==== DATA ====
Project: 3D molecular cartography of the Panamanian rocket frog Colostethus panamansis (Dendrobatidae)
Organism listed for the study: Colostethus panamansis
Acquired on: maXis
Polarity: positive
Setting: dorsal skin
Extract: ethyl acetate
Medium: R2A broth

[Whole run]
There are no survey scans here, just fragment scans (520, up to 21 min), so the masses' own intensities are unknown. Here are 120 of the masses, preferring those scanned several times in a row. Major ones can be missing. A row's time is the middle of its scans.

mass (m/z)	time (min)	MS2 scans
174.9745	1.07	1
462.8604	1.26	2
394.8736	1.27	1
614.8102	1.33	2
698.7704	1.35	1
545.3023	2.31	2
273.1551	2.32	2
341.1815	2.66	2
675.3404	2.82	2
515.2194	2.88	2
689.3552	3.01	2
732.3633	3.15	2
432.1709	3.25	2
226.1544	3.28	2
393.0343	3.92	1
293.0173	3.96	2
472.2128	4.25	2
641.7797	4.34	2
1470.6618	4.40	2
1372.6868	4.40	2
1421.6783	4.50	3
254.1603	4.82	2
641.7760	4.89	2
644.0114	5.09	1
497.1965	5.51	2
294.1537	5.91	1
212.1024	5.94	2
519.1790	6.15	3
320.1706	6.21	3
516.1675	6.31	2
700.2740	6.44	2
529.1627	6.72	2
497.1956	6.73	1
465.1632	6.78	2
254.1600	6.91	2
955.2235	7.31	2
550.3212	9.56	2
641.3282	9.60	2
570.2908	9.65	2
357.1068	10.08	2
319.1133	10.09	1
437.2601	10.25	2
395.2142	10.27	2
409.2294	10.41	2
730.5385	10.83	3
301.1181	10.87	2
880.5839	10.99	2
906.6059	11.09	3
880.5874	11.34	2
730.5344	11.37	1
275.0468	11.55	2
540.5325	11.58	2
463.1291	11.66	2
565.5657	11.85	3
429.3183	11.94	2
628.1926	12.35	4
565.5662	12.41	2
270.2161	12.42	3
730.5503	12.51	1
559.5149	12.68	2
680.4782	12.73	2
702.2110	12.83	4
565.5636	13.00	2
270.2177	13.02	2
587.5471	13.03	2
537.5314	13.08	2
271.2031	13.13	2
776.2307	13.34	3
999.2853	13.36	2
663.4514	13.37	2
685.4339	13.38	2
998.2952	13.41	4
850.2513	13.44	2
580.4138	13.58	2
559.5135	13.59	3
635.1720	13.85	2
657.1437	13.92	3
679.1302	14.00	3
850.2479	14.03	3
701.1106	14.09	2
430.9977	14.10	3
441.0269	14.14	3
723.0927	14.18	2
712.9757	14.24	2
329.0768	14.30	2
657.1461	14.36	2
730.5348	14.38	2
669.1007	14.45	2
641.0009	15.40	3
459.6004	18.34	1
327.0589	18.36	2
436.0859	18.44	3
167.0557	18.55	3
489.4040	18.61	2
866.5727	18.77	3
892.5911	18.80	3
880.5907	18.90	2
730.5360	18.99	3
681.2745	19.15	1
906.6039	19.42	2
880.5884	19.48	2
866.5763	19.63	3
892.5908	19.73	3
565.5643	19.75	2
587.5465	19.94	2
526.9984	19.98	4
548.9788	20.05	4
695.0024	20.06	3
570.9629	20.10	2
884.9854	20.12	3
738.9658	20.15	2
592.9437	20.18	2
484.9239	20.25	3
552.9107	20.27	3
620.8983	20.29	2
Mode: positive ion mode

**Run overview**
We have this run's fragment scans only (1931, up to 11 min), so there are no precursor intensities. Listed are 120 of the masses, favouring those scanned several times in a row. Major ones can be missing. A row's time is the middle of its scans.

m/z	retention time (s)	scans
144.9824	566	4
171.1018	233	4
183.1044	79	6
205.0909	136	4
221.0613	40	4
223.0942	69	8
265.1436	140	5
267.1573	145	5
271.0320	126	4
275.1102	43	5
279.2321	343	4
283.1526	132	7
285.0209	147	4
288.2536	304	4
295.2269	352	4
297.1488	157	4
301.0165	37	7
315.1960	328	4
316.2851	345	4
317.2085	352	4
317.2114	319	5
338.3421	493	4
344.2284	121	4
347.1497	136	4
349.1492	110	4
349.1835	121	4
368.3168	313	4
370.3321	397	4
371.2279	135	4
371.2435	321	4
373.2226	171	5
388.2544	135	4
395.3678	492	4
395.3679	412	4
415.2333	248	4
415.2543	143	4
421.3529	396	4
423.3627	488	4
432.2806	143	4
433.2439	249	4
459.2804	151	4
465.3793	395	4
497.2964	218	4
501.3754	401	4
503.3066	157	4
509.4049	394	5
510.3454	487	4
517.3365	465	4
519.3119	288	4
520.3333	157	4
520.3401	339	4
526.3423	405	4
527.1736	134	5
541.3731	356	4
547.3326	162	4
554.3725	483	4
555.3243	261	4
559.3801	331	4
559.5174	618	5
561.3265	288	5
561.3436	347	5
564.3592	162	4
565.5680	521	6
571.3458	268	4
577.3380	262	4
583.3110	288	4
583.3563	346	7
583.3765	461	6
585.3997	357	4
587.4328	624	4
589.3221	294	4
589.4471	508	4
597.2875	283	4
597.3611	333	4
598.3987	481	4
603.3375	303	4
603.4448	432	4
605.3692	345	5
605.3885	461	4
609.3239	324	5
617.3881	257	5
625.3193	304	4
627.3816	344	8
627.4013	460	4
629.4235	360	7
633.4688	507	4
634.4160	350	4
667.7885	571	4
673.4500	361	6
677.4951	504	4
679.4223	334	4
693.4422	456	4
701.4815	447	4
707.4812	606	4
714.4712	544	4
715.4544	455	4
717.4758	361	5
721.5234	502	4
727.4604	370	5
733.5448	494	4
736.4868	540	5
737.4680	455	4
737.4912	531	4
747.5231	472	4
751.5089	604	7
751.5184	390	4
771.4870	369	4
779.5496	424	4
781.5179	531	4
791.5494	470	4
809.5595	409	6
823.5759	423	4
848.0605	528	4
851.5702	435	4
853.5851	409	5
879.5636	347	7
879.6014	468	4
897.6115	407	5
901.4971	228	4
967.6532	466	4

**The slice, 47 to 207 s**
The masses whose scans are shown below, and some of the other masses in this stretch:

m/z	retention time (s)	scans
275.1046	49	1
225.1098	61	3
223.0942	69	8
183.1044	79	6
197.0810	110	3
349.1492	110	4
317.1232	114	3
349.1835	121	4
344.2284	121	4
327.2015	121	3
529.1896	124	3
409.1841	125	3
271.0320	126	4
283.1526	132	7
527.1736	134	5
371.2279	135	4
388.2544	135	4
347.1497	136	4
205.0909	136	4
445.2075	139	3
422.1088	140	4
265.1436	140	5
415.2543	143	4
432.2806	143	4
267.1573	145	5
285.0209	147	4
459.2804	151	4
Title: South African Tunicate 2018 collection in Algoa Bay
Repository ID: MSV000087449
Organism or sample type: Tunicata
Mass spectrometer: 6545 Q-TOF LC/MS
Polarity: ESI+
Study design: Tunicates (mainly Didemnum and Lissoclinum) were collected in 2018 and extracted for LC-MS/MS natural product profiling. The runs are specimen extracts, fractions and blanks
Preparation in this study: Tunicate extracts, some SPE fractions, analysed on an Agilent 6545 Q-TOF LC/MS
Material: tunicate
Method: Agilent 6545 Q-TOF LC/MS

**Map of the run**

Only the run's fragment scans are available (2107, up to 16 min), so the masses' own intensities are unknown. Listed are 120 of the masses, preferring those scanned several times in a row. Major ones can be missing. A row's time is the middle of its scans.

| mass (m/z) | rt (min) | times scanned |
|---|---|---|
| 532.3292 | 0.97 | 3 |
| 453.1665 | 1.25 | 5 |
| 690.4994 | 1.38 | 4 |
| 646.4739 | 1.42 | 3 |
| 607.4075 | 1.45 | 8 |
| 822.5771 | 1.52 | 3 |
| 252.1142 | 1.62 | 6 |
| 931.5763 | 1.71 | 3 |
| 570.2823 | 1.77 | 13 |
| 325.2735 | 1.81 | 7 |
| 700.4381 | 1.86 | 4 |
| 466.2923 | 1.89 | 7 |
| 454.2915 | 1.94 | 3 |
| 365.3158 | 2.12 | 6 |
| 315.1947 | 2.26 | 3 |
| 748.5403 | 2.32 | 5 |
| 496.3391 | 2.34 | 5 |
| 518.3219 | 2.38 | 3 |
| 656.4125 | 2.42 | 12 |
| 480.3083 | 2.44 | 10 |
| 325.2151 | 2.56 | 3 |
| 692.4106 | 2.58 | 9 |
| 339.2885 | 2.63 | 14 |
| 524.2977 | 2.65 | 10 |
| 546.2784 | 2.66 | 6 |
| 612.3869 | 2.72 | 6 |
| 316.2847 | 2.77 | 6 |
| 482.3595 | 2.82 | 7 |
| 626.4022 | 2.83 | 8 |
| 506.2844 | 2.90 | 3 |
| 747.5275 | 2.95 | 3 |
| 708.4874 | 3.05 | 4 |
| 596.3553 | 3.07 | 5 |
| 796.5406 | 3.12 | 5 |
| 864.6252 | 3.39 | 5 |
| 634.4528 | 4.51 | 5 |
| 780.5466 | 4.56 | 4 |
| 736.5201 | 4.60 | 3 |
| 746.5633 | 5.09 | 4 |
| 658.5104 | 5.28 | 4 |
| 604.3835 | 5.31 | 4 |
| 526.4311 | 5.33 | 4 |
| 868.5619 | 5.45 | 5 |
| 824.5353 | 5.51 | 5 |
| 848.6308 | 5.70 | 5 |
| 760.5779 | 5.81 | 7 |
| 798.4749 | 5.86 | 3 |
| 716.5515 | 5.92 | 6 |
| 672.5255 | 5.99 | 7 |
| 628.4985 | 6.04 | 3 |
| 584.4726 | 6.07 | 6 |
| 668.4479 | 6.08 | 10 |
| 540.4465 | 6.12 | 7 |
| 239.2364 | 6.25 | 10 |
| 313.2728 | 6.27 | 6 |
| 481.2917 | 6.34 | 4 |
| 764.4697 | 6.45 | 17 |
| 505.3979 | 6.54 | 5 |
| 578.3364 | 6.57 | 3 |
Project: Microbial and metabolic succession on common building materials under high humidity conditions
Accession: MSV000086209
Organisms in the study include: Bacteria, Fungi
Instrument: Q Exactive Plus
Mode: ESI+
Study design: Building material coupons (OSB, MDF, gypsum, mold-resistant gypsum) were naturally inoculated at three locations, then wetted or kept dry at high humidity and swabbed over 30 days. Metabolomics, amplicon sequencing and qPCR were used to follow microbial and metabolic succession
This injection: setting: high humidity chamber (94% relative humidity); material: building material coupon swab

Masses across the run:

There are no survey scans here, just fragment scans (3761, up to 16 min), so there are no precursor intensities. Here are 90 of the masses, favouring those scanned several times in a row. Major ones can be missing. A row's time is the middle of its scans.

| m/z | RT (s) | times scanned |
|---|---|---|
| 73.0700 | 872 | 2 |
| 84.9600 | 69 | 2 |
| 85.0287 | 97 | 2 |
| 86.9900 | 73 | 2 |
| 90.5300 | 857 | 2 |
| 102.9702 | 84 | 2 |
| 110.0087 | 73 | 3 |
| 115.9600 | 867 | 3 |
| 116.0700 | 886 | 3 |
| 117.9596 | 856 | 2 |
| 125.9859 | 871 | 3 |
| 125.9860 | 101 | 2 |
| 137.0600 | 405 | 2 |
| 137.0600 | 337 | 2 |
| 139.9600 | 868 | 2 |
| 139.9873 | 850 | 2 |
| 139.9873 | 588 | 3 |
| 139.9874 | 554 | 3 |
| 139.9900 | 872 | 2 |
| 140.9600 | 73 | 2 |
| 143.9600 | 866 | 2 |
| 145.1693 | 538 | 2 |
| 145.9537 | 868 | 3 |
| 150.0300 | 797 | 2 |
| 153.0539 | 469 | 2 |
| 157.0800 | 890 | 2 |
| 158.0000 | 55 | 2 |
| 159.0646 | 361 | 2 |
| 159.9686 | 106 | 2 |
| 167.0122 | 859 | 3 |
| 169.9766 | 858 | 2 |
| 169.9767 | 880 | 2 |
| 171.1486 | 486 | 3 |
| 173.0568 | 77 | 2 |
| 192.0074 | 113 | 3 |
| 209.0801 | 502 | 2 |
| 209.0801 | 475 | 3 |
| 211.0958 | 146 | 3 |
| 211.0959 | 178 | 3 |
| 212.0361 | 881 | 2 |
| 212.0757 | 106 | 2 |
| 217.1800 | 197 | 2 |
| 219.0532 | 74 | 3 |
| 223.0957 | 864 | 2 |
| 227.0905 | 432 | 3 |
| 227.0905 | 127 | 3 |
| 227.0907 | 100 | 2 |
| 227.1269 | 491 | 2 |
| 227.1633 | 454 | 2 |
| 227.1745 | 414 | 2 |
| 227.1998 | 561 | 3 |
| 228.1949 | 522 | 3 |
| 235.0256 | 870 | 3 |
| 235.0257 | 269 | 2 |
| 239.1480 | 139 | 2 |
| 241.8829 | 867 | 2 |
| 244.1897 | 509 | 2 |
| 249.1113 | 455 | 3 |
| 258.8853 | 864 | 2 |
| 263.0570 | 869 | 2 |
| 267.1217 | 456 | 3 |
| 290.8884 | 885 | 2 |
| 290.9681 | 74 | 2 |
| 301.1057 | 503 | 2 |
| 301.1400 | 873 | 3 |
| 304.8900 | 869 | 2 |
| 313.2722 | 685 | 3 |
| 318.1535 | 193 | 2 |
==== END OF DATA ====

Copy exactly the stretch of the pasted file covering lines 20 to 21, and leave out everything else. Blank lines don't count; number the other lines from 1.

515.2194	2.88	2
689.3552	3.01	2